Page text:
• Jon Forrest

the happy hypocrite

The Upward Look, by Jon Forrest

The Happy Hypocrite

Sir Henry Maximilian "Max" Beerbohm published a story many years ago titled THE HAPPY HYPOCRITE. It is a story about a man who was born with an awful facial deformity. He grew up alone and lonely. When reaching adulthood, he decided to move from his town to begin a new life. On his way he discovered a beautiful mask that fit him, making him look handsome. At first the mask was uncomfortable, and he was afraid that people would find out who he really was, but he continued to wear the mask every day.

In his new hometown, he made many friends and fell in love. But one day a wicked woman from his old home came to his town and discovered this man’s true identity. In front of his friends and fiancé, she forced him to remove his mask. When he removed the mask, it revealed a handsome face. His face had conformed to the mask.

Becoming like Christ is similar to this. Go ahead and put on Christ. At first it may feel unnatural or uncomfortable, and maybe you may think, “who am I trying to fool?” But everyday just keep putting on Christ and every day you will grow to look more like him.

The word “hypocrite” is kin to the word “mask” or the concept from theater of an “actor.” Jesus and the Apostle Paul had harsh words for phonies who claimed to be one thing, but secretly were another. The greatest problem they had with hypocrites was people who claimed to be more spiritual or righteous than others, made rules for others to live up to and then turned around and broke the rules and standards they held over the heads of others.

Many people don’t go to church because they claim there are too many hypocrites there. It makes me curious as to how many are too many? Perhaps they might say that even one was too many. Perhaps they have a point. But then, do they know that there are hypocrites at the grocery store. There are hypocrites at their work place. There are hypocrites at our favorite restaurants. Perhaps, if we are trying to avoid hypocrites we should stay home, unless of course, there are hypocrites there too. Why should their existence keep us from worshiping Christ with those in the church who are genuine followers.

Jesus’ greatest problem with hypocrites had to do with people who were in religious leadership. Paul had a serious bone to pick with the ones who held positions of leadership in the churches he started and to whom he wrote his letters. When Paul wrote his first letter to the church in Thessalonica he reminded them about his earnest example of leadership. He explained to them how he had previously suffered for the gospel in Philippi and had been attacked for his message even in their town. He declared to them that he had told them only the truth with no lies, pure motives and no tricks. He had shared with them the gospel that God had entrusted to him. Paul and his team had been gentle and had not acted like egomaniacal authoritarians. In verse five of chapter 2 he writes, “You know we never used flattery, nor did we put on a mask to cover up greed—God is our witness.”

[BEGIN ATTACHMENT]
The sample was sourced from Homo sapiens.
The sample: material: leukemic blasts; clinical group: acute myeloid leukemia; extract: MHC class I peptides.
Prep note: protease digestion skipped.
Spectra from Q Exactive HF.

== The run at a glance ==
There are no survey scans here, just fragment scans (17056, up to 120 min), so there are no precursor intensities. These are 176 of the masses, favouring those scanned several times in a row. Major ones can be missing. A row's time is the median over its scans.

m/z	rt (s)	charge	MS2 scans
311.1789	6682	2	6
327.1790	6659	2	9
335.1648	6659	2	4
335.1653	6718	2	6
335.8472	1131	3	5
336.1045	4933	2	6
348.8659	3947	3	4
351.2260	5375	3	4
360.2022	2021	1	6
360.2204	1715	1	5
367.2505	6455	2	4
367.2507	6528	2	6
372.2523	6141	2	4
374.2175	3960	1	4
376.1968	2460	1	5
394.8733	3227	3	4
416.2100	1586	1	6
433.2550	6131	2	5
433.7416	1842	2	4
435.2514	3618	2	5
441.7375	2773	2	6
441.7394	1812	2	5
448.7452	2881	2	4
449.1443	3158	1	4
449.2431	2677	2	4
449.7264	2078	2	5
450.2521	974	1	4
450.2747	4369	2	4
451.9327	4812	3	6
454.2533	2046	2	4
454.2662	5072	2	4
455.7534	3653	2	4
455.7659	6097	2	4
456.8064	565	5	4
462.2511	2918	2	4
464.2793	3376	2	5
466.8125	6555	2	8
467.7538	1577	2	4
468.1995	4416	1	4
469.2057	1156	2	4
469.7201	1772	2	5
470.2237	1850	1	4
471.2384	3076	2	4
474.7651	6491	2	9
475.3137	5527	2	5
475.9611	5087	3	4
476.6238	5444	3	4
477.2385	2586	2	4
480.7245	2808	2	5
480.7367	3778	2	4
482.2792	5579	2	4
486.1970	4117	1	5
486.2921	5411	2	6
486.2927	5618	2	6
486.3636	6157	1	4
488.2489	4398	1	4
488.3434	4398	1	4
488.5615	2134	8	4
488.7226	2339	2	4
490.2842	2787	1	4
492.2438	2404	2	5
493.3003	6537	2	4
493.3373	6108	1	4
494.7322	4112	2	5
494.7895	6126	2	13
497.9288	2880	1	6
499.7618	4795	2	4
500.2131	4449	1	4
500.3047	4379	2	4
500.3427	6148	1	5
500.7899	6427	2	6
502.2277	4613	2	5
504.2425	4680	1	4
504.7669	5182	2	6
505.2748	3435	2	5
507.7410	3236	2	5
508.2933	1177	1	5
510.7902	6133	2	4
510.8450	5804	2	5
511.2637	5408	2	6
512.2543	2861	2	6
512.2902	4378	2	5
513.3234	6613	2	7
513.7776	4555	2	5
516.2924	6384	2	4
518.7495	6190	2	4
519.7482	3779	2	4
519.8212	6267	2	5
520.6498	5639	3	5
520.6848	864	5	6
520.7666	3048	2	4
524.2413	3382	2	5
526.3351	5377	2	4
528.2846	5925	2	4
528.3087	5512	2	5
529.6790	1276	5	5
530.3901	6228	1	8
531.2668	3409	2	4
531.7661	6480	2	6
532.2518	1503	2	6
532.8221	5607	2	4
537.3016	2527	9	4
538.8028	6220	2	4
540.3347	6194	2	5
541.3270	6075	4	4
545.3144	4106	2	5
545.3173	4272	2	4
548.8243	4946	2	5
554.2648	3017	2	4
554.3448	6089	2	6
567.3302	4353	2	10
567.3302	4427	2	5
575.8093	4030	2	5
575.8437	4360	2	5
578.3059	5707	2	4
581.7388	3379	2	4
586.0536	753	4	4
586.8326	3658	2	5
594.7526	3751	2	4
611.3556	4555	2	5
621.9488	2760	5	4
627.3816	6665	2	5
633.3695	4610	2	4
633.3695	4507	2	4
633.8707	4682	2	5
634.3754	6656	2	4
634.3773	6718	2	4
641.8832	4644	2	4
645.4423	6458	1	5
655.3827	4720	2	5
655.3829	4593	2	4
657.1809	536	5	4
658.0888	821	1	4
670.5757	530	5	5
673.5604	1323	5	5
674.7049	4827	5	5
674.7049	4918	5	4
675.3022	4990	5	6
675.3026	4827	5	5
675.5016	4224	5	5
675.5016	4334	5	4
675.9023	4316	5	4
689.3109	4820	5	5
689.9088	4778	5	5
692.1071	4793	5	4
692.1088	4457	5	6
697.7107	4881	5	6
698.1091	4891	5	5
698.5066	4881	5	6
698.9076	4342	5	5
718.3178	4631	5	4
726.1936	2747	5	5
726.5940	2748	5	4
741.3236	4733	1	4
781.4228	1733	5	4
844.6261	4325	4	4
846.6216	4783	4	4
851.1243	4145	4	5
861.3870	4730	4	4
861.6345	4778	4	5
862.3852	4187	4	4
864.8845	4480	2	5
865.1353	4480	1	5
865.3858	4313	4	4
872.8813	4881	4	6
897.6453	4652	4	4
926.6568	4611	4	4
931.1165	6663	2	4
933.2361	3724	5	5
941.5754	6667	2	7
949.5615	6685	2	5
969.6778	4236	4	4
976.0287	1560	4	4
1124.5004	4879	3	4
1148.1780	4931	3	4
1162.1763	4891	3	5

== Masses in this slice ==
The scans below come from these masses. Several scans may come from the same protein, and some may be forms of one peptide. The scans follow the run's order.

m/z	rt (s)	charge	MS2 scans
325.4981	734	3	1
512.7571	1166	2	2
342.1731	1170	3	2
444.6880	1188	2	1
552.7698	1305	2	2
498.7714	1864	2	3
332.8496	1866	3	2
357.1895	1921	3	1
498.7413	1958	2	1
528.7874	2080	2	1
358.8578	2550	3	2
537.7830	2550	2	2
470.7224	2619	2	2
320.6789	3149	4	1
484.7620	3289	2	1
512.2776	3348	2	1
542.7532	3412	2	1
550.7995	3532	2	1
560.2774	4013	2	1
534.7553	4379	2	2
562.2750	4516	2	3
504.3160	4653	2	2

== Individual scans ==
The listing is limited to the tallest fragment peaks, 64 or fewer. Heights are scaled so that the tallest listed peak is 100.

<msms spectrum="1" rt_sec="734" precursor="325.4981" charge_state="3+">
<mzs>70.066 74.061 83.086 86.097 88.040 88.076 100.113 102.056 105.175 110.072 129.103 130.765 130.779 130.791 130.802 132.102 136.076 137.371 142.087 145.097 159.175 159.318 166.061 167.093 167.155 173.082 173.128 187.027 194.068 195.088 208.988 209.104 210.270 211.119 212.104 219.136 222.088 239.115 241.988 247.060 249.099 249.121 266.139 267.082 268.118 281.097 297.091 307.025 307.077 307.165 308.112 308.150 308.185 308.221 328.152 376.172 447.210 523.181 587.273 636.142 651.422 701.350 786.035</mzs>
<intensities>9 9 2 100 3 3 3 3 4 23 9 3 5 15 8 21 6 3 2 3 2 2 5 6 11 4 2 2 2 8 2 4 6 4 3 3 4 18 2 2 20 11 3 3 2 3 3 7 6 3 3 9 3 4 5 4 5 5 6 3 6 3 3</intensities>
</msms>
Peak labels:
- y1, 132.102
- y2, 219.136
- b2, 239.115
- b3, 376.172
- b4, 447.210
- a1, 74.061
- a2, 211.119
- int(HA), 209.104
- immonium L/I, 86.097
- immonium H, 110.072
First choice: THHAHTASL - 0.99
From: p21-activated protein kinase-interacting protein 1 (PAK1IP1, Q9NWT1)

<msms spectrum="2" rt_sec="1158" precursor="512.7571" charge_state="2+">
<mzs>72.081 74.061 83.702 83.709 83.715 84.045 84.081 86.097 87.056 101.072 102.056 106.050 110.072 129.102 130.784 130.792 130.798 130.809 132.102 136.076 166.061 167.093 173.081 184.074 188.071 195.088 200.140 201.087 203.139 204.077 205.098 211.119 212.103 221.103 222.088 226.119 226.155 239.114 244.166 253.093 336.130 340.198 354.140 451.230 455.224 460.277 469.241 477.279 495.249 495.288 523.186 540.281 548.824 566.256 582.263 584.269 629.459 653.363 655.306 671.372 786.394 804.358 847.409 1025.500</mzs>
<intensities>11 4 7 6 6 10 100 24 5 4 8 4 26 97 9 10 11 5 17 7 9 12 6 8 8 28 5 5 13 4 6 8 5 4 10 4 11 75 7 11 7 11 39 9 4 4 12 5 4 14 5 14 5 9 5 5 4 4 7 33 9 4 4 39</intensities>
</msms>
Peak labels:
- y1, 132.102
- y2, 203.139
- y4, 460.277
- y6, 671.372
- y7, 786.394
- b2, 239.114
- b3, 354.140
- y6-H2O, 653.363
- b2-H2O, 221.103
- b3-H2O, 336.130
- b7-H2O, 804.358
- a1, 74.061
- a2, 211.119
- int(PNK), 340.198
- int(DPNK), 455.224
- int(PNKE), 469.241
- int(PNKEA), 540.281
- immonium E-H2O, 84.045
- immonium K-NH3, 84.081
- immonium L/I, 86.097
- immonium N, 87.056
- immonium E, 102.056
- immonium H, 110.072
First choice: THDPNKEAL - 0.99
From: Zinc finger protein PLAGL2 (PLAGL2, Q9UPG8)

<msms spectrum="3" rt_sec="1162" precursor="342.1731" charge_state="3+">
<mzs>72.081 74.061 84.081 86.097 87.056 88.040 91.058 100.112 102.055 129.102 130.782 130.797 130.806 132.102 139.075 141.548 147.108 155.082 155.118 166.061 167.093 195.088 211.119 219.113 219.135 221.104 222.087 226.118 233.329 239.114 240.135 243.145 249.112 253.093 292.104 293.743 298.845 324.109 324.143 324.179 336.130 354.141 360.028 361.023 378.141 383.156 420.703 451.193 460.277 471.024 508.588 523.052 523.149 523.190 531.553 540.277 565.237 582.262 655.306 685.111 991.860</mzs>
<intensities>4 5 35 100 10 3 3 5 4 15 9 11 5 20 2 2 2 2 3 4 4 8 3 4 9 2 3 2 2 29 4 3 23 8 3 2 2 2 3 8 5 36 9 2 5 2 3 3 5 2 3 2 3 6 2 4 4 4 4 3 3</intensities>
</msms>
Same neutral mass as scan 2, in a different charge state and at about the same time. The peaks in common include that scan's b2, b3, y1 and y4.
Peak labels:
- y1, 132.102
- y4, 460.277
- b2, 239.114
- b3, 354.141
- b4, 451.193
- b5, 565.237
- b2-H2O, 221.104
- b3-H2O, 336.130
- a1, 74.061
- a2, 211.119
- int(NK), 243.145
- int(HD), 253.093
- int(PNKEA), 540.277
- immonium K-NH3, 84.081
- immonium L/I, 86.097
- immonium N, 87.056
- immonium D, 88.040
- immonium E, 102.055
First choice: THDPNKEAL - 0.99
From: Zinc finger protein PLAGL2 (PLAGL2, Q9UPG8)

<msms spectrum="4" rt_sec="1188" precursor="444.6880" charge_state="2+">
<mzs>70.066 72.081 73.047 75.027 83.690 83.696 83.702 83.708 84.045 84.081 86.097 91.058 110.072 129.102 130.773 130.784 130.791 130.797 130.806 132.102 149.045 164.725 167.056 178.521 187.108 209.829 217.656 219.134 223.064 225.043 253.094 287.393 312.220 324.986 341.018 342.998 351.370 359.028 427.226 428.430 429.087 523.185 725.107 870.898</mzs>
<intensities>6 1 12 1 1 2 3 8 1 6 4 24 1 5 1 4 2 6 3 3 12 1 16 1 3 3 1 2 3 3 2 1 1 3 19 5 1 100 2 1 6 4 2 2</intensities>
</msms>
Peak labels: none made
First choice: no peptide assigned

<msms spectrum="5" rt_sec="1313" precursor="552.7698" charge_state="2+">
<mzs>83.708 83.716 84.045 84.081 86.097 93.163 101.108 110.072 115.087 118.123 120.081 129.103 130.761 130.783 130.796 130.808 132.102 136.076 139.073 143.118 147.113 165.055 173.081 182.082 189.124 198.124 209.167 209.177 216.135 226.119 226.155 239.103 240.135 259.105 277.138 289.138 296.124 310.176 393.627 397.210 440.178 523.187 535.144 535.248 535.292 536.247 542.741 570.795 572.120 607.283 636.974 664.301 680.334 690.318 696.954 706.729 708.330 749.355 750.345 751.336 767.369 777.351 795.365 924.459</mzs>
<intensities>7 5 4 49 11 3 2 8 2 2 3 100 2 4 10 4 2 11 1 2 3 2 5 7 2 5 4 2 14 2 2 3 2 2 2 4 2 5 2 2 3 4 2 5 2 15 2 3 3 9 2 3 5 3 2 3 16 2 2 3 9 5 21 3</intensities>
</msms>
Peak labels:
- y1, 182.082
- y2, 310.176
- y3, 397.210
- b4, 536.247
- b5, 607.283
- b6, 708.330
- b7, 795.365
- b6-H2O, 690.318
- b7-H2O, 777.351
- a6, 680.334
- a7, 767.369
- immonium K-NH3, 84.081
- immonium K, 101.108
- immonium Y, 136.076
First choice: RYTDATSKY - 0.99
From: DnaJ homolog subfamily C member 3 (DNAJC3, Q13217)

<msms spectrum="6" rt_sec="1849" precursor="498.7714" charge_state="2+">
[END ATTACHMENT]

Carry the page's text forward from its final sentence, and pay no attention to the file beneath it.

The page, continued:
When spiritual leaders have chosen Christ as their only masks, God can use them to change lives as he changes them into the image of Christ. Great godly leaders can poor themselves and Jesus into the lives of the people they are watching out for and empower them to do the same for others. Leadership, in the Lord’s church is contagious. Great leaders empower the next generation of great leaders.

I think this could be the reason why James wrote that not many should desire to be teachers. One slip can lead to the fall of a student. It is a massive burden. Those of us who carry the mantle of leadership must always examine ourselves. When criticized, we should take the criticism seriously enough to pray about it and see if it might even be minutely true. If so we must repent and confess our weakness. Humility was at the heart of Jesus’ and Paul’s leadership. Some people think that a leader must be proud and in charge. Nothing could be further from the truth. Leaders must be solid examples of those who wear the mask of Christ so that, when removed, they bear only his image. That is the image they must always convey so that Christ’s power may reign in every life and in the whole church.

This Sunday we will continue our series of messages based on Acts 17 and 1 & 2 Thessalonians titled SHAKE THE WORLD. The message this week is, The Life Shaking Impact of Godly Examples, based on 1 Thessalonians 2:1-12 & Acts 7:1-9. I hope you will join us and join the movement of WORLD SHAKERS!

Shaking with you,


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